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The Primeval History (Genesis 3-11)

“… these stories describe what we might call the ‘ambivalence’ of human existence… the exchange of human closeness for a hierarchy within humanity (Gen 3:16); the experience of being elevated or demoted, independent of human accomplishment, which leads to deadly violence among brothers [and sisters] (Gen 4:1–16); and finally, the advancement of humankind (Gen 3:22) and humanity’s cultural progress (Gen 3:21;4:17,20–22) through discovering practical knowledge (Gen3:7), while at the same time alienating itself from God (Gen 3:24; 4:11, 14) and experiencing a rise in violence (Gen 4:8, 14–15, 23–24). The episode about the sons of God and human women (Gen 6:1–4) combines the topics already mentioned in the Eden narrative, i.e. humanity’s decrepitude and the (sexual) delineation of the human from the divine realm, a topic picked up again later in the story of the Tower of Babel (Gen 11:1–9). Finally, categorical statements about the predominance of violence as well as about human nature serve as a frame for the extensive narrative of the flood (Gen 6:5–9:17). The irreversible disposition of humankind towards evil and the excess of violence provoke God’s decision to undo his creation (Gen 6:5–7, 11–13) and—after the end of the flood—will evoke the weary statement of God regarding the post-diluvian world (Gen 8:21).” (Jan Christian Gertz, “The Formation of the Primeval History” in The Book of Genesis: Composition, Reception and Interpretation, p. 108)

“Toledot” (account, generation) formula

The formula structures Genesis and is used to introduce ten sections that focus on the named character’s descendants or impact on the subsequent narrative.

  • Toledot of the Heavens and Earth (2:4-4:26)
  • Toledot of Adam (5:1-6:8)
  • Toledot of Noah (6:9-9:29)
  • Toledot of Shem, Ham, and Japheth (10:1-11:9)
  • Toledot of Shem (11:10-26)
  • Toledot of Terah (11:27-25:11)
  • Toledot of Ishmael (25:12-18)
  • Toledot of Isaac (25:19-35:29)
  • Toledot of Esau (36:1-8)
  • Toledot of Esau (36:9-37:1)
  • Toledot of Jacob (37:2-50:26)

The signs of civilization

  • Clothing represents the process of civilization (3:21)
  • Abel is a shepherd and Cain tills the soil (4:2)
  • Cain builds a city (4:17)
  • Jabal oversaw livestock (agriculture) (4:20)
  • Jubal played the lyre and pipe (arts) (4:21)
  • Tubal-Cain made bronze and iron tools (technology) (4:22)

Decline Narratives

  • The first human couple eats the forbidden fruit and is driven out of the Garden (3:6-24).
  • Cain murders his brother and asks if he is his “brother’s keeper” (4:8-9)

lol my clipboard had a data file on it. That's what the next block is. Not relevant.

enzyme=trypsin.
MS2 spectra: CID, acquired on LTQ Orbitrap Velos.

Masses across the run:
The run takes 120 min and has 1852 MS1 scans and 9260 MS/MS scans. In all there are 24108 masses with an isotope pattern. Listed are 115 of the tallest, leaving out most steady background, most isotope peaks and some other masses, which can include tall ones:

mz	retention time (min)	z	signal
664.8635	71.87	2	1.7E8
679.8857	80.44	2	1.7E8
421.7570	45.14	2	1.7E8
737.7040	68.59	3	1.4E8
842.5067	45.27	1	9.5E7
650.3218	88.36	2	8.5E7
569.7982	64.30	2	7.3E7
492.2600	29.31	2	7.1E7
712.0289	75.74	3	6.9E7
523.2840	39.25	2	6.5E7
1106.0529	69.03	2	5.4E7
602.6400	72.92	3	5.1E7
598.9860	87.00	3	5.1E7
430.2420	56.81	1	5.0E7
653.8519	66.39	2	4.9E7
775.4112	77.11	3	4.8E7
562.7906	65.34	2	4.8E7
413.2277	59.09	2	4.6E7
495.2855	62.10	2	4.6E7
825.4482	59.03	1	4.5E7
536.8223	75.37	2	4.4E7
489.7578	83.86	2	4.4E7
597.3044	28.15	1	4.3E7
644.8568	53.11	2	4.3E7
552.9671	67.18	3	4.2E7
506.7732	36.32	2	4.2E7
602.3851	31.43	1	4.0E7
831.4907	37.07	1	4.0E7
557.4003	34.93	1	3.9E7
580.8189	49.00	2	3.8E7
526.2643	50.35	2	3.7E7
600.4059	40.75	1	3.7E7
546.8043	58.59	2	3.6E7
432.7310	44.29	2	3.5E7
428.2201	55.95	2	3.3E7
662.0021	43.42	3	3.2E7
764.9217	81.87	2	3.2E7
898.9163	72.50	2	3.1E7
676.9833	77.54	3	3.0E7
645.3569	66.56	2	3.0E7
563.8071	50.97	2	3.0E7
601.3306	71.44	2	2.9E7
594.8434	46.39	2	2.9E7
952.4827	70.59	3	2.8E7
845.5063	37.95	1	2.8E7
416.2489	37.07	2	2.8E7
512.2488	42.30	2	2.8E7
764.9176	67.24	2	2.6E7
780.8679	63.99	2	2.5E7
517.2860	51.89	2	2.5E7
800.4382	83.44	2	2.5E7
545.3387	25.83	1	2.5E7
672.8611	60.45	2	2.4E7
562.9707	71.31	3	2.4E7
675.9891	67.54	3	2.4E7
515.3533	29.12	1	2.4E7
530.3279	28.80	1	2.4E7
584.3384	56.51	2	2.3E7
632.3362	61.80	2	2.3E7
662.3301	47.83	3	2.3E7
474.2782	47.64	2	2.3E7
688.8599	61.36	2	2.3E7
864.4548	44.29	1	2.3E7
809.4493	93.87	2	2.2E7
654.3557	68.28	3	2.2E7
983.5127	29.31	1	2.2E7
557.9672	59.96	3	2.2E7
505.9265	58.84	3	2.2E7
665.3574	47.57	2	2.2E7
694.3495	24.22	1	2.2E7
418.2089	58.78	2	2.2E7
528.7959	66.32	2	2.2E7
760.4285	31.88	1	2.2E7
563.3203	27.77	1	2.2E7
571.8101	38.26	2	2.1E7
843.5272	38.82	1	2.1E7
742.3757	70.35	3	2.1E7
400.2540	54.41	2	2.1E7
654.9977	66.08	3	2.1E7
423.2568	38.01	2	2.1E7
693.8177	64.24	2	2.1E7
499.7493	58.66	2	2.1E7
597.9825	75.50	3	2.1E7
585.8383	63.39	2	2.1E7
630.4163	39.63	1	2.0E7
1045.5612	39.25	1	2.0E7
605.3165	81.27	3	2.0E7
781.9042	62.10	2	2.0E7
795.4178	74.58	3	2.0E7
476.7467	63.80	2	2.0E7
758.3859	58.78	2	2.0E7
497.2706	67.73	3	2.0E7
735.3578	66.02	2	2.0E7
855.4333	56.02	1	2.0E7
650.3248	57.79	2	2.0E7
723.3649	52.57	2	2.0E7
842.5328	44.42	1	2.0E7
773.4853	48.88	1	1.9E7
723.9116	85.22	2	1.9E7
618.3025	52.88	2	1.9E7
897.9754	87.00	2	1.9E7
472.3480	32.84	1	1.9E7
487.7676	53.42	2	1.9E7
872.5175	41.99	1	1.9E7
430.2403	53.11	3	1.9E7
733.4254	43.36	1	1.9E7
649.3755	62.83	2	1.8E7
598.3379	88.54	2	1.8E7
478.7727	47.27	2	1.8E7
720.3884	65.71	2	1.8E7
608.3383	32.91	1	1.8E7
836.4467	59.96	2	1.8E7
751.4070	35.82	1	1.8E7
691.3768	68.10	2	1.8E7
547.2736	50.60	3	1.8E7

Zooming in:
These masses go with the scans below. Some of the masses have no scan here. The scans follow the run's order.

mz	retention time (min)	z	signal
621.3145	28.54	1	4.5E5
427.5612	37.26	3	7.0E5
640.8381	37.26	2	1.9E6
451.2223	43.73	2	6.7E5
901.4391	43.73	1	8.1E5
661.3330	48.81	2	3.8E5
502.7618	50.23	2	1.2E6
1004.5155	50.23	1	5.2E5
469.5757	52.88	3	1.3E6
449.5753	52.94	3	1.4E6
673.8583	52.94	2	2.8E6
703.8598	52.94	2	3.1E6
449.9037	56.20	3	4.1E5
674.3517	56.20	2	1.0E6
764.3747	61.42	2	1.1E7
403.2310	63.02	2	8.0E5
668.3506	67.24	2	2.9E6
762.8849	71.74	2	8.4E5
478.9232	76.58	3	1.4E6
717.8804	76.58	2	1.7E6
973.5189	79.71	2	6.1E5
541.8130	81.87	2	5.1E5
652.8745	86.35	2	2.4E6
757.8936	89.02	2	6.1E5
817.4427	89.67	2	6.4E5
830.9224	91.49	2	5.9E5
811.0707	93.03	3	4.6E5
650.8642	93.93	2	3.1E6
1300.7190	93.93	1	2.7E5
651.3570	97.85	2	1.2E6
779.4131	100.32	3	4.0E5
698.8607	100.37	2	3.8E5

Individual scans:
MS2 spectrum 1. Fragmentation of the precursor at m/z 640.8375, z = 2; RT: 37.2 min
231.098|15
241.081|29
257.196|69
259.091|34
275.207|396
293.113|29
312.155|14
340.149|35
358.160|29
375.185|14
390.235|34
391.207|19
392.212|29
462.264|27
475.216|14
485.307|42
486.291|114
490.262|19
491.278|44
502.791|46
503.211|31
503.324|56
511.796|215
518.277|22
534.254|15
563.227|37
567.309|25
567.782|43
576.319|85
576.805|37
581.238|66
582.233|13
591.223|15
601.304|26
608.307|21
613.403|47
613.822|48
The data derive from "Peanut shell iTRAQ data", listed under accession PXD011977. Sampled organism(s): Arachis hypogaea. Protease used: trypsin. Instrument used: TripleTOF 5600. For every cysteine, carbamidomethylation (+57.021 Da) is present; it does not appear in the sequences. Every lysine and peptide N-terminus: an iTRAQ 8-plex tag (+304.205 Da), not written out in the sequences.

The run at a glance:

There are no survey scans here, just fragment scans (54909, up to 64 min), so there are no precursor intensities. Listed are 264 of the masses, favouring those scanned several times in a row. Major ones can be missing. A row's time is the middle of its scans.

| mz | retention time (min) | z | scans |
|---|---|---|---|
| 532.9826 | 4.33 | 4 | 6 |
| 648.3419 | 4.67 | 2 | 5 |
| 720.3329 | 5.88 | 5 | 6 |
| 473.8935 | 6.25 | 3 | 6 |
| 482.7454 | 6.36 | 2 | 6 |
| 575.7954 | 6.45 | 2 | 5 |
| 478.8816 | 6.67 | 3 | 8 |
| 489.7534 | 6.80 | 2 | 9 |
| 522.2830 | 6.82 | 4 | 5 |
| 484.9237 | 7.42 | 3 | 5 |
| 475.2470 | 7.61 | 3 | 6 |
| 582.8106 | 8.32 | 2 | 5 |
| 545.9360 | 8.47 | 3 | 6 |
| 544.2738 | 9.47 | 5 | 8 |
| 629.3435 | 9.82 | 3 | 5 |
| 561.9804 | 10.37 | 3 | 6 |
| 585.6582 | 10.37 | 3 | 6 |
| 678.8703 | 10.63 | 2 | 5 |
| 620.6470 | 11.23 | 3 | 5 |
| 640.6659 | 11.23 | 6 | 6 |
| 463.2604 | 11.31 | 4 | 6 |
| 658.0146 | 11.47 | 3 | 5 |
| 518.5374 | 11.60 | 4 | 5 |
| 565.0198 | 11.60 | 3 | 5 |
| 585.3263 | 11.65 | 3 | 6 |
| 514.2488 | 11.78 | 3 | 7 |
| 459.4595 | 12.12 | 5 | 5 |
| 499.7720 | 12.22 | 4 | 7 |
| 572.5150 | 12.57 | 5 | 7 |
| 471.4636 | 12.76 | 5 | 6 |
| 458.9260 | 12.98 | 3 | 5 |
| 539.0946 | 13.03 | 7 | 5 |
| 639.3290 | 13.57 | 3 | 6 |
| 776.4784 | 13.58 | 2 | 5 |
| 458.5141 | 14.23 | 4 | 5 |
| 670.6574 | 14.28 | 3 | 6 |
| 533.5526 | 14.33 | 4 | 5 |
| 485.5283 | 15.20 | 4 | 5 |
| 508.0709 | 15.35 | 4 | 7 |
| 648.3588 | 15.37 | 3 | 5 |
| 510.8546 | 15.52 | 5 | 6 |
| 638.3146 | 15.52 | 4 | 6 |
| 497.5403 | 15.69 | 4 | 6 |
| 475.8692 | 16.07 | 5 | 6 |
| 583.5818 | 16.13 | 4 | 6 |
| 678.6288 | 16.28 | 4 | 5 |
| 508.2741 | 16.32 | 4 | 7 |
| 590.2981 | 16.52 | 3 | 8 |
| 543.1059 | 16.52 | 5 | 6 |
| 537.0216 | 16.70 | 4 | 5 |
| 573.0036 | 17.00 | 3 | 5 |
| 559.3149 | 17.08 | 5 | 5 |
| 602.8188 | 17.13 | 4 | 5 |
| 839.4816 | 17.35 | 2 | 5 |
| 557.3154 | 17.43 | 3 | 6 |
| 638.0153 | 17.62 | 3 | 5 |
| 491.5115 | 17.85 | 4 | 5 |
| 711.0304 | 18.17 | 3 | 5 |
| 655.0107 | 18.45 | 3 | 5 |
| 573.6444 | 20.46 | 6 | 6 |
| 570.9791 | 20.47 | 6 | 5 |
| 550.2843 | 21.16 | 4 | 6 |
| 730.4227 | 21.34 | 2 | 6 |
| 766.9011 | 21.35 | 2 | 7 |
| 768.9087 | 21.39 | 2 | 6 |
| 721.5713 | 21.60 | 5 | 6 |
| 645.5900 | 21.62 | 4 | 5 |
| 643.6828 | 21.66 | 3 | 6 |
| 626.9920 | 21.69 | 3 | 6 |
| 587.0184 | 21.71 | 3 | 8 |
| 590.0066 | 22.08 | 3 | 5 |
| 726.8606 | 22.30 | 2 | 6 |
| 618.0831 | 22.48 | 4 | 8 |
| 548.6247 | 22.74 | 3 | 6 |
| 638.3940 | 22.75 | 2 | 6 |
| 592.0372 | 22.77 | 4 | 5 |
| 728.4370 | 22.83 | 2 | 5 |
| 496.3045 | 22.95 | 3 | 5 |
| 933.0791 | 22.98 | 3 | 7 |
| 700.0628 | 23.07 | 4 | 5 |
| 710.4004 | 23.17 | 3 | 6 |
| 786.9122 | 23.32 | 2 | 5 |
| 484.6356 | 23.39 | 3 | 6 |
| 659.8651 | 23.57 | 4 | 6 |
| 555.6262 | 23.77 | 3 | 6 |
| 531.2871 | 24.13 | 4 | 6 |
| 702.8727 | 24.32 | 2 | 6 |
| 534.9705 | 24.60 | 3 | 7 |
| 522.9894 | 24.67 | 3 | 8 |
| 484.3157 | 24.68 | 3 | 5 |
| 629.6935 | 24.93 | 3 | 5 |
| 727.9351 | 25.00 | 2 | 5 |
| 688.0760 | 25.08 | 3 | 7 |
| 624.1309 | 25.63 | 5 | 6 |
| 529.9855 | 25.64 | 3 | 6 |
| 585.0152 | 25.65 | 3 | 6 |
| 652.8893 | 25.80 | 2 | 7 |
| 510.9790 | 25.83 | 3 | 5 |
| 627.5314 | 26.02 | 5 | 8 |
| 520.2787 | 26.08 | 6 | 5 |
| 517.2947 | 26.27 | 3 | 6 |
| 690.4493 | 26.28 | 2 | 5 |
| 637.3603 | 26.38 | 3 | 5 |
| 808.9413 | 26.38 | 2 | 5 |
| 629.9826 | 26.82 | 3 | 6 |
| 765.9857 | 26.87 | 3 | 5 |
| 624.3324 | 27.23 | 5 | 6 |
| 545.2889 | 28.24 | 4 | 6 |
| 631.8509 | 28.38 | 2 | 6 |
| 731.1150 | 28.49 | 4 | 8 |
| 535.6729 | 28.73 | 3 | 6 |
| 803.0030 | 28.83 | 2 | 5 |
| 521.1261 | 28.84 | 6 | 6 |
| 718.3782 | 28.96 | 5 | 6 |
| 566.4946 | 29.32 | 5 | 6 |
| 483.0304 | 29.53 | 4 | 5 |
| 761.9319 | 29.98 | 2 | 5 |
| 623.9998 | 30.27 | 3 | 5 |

• Lamech is a murderer and polygamist (4:19, 23-24)
  • The blurring of divine-human boundaries (6:1-4), the inclination of human hearts to evil (6:5), and filling the earth with corruption and violence (6:11-13).
  • Making a name for oneself in the tower of Babel (11:1-9)

The “Sons of God”

  • While some interpreters believe the “sons of God” were Seth’s godly descendants of Seth intermarrying with Cain’s wicked line, it is more likely that these are lesser divine beings (cf. Deuteronomy 32:8; Job 1:6; 2:1; Daniel 3:25).
  • The offspring: Nephilim (Genesis 6:4; cf. Numbers 13:33; Deuteronomy 2:10-11)
  • 1 Enoch 1-36 (The Book of Watchers, ca. 225 BCE): based on Genesis 6:1-4, the fallen angels (Watchers) have sexual intercourse with women, producing a species of giants that consume everything in sight. The Watchers are imprisoned in Tartarus until the day of judgment, while the evil spirits that roam the earth are identified with the disembodied spirits of the giants (1 Enoch 15:8-12).
  • The Book of Jubilees (ca. 105 BCE): in its retelling of Genesis and the myth of the Watchers in 1 Enoch, Noah prays that the evil spirits of the giants may be bound in a pit with the Watchers (10:2). Yet the chief of the spirits, Mastema (“enmity”), is permitted to keep some of the spirits in order to test humankind (10:7).

The Flood Narrative

Note: a few flood stories may have been combined in the Genesis account and we will look at this in a later lesson on the Pentateuch sources.

  • In the Mesopotamian Atrahasis epic, the flood was sent so that humans would cease making noise and disturbing the god Enki’s sleep, but the flood was regretted when it was realized that it wiped out the humans who fed the gods by their sacrifices.
  • The biblical narrative describes the flood as a punishment for human wickedness, violence, and corruption.
  • The boundaries separating the waters in the creation narrative have been opened and chaos is unleashed on the land.
  • Noah as a new Adam: Noah and his descendants are divinely commissioned to multiply and fill the earth (9:1, 7), are permitted to eat living creatures (9:2-3), and are prohibited from taking innocent human life or disrespecting life by eating blood (9:4-6).
  • The unconditional promise to never wipe out creation with a flood (9:9-17). The rainbow is a weapon facing towards God as a sign of commitment to the covenant.
  • Noah’s drunkenness, Ham’s sexual transgression, and the curse of Canaan (9:20-27)

The Tower of Babel

  • “Babel” means “confusion” and is the name of Babylon; the story may be a parody of the hubris of the Babylonian Empire.
  • The tower may be modeled on an ancient ziggurats. The tower is small in the sight of Yahweh who has to come down to see it.
  • The desire to make a name for oneself and settle in one place thwarted by the confusion of languages so that they will scatter.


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